Cheaper to upgrade than to repair after each storm?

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By Liz Enbysk

SGN Managing Editor

 

Reeling from the high cost of repairs after Superstorm Sandy and earlier storms that battered the Northeast, utilities, regulators and politicians in the region are taking a hard look at the math on prevention versus restoration, according to The New York Times.

 

Part of that is because utilities have been roundly criticized for doing too little on the prevention side. Yet as The Times suggests, it is typically cheaper for utilities – and their customers – if they skip the prevention measures and focus on restoration.

 

Here's an example: Consolidated Edison has said it expects to spend as much as $450 million in post-Sandy repairs to the electric grid in and around New York City, which is expected to add about 3% to customer bills over a three-year period.

 

But to fully storm-proof the system, if that is even possible, could cost 100 times that amount, according to the Times report. Based on Con Ed estimates, even doing just one piece of it – putting power lines underground – would cost $40 billion. Con Ed CEO Kevin Burke said recovering those costs would force electric rates to triple for a decade if not longer.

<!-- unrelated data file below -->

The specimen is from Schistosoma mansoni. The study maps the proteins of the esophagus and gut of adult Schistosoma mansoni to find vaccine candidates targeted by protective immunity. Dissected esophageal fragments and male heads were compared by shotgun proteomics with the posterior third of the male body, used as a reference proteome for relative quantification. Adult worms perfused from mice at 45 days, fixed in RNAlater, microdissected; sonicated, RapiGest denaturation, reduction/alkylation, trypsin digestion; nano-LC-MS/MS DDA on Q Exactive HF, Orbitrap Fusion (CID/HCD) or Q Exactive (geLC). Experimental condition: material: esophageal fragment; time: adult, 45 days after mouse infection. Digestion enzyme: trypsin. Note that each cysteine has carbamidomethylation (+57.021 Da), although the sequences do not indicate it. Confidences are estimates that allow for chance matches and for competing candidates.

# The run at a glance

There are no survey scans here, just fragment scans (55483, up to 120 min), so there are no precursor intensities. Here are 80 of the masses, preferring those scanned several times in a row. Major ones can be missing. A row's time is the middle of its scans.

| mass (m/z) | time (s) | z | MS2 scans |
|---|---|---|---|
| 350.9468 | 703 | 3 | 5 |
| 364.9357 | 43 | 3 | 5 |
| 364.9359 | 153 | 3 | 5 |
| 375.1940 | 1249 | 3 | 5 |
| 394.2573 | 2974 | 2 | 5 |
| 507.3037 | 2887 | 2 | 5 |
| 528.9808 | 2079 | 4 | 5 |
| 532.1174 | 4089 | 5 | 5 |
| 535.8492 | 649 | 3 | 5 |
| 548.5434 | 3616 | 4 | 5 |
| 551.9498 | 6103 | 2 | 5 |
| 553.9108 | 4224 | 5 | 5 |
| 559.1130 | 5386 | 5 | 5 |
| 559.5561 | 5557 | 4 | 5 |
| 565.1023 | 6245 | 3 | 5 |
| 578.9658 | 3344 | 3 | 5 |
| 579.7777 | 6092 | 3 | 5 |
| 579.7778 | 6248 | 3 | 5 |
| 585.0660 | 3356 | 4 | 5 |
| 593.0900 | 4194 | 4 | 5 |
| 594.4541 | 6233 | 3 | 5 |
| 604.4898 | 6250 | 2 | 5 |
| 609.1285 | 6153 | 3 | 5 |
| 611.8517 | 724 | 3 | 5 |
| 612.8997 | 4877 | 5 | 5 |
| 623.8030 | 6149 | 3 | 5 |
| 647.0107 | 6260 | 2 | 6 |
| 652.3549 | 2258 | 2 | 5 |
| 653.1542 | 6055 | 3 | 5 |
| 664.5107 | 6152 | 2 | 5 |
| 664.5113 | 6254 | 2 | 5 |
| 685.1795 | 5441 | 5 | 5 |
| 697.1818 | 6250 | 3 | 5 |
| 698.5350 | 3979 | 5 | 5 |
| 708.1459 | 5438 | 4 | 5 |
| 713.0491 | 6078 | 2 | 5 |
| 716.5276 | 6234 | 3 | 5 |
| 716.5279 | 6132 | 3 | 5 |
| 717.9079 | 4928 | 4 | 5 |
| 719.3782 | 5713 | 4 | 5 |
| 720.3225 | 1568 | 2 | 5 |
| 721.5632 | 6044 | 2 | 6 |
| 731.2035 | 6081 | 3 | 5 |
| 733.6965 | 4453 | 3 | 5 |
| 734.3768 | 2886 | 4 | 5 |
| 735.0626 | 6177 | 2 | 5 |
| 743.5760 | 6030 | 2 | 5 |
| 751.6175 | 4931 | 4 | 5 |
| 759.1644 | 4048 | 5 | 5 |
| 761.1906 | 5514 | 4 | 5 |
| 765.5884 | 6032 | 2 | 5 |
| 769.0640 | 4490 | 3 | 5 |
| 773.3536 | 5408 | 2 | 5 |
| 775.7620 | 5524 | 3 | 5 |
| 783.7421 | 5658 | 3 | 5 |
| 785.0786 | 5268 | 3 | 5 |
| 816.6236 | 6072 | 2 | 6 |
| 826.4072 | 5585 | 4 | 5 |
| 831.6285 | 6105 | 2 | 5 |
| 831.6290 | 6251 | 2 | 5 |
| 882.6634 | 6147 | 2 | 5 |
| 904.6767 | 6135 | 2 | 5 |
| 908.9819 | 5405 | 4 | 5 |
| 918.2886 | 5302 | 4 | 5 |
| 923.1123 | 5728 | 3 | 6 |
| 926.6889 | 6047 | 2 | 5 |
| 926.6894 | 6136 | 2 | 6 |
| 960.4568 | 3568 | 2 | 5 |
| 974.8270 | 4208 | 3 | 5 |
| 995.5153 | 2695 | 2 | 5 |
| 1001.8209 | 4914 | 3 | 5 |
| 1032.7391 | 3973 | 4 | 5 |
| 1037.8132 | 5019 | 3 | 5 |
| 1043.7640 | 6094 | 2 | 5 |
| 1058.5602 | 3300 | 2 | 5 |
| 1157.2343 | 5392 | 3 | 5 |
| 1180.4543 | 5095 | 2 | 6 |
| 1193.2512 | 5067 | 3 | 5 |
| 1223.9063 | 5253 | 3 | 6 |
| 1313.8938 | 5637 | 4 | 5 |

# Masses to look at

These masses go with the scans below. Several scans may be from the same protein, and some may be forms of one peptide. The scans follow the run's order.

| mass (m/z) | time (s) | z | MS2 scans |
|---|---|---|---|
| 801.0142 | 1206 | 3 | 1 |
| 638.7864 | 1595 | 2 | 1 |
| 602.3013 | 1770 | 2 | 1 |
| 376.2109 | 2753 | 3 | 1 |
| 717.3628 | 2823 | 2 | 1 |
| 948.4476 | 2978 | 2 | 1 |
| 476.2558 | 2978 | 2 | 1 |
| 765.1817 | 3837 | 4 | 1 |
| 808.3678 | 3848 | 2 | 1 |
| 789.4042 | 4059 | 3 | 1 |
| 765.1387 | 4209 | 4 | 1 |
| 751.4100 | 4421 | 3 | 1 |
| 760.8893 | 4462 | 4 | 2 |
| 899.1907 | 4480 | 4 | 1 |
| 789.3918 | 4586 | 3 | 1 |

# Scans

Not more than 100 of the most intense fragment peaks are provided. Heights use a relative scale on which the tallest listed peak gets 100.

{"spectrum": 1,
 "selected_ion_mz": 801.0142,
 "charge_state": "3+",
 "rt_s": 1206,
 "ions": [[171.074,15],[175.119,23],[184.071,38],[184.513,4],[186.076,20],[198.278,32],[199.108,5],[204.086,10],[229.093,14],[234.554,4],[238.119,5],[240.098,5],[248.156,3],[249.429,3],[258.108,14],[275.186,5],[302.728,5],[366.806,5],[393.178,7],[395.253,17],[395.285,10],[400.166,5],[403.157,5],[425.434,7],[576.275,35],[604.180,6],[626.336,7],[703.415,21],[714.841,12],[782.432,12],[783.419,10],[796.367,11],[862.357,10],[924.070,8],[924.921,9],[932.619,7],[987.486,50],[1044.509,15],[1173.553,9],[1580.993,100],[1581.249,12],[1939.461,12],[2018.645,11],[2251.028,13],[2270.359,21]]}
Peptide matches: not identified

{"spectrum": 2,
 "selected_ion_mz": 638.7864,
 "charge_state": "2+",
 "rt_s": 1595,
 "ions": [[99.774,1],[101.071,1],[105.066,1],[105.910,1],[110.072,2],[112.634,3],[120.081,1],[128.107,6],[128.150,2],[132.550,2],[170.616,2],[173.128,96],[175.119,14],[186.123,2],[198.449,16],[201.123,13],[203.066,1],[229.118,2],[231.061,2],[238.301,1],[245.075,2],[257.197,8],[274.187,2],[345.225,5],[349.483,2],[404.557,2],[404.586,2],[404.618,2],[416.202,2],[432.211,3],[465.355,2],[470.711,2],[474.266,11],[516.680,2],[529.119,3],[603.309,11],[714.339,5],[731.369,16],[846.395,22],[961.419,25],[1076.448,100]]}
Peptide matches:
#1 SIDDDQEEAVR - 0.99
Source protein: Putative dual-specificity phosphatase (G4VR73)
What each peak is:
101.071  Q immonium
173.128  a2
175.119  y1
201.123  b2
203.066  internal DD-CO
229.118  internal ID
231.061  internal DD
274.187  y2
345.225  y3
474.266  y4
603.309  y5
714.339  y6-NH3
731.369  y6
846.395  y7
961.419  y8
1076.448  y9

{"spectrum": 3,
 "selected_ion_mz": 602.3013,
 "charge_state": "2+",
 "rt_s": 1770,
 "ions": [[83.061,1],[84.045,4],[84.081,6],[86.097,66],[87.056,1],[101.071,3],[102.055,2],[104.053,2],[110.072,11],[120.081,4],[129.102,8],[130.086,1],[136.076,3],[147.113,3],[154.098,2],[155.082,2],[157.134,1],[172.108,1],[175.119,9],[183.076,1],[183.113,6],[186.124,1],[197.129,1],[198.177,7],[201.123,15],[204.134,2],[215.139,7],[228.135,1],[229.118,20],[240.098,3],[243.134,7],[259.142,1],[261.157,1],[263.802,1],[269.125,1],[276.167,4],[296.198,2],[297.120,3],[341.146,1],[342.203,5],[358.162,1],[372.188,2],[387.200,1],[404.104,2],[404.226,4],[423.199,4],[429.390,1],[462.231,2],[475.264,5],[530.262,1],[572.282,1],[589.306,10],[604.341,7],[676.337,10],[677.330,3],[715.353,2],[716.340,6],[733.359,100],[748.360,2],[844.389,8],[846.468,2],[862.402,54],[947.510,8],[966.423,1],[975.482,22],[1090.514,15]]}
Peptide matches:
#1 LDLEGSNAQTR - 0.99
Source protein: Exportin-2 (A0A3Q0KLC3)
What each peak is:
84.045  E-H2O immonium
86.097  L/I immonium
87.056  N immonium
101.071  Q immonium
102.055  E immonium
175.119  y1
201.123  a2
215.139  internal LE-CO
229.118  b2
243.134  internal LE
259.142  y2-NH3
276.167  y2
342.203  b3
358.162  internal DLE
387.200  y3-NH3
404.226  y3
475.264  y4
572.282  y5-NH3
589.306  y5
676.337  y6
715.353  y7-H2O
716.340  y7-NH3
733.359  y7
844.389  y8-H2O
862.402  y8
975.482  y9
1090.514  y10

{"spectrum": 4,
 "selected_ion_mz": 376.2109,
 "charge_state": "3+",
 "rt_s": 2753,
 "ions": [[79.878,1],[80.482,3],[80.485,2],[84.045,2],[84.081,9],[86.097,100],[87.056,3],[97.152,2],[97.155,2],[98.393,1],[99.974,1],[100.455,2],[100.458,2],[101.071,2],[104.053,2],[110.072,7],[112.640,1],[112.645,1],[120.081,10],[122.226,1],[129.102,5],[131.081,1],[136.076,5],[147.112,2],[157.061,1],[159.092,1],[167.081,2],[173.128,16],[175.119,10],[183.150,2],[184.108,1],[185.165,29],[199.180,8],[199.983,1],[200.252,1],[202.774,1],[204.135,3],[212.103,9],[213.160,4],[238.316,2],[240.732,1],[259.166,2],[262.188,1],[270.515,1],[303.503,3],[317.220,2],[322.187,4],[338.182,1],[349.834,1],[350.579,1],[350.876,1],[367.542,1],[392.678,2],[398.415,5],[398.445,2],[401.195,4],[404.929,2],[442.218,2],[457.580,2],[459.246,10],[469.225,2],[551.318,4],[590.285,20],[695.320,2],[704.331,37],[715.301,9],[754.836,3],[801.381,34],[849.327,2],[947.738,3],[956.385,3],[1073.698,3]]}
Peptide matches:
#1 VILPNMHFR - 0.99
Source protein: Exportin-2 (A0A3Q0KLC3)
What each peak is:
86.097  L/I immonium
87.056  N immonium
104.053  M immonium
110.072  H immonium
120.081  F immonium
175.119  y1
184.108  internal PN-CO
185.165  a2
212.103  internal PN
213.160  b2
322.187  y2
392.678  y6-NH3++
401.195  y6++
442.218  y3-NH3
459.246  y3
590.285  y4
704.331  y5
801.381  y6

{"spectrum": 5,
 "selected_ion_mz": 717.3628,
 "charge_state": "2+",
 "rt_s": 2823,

But with three devastating storms hitting the region in just over a year's time, and no reason to believe there won't be more of the same, some are thinking it's time to take another look at the math.

 

“We need to think now of not just restoring the grid, but how to make it more survivable,” NARUC President Philip B. Jones said in The Times article. “I think most commissioners are coming around to that.”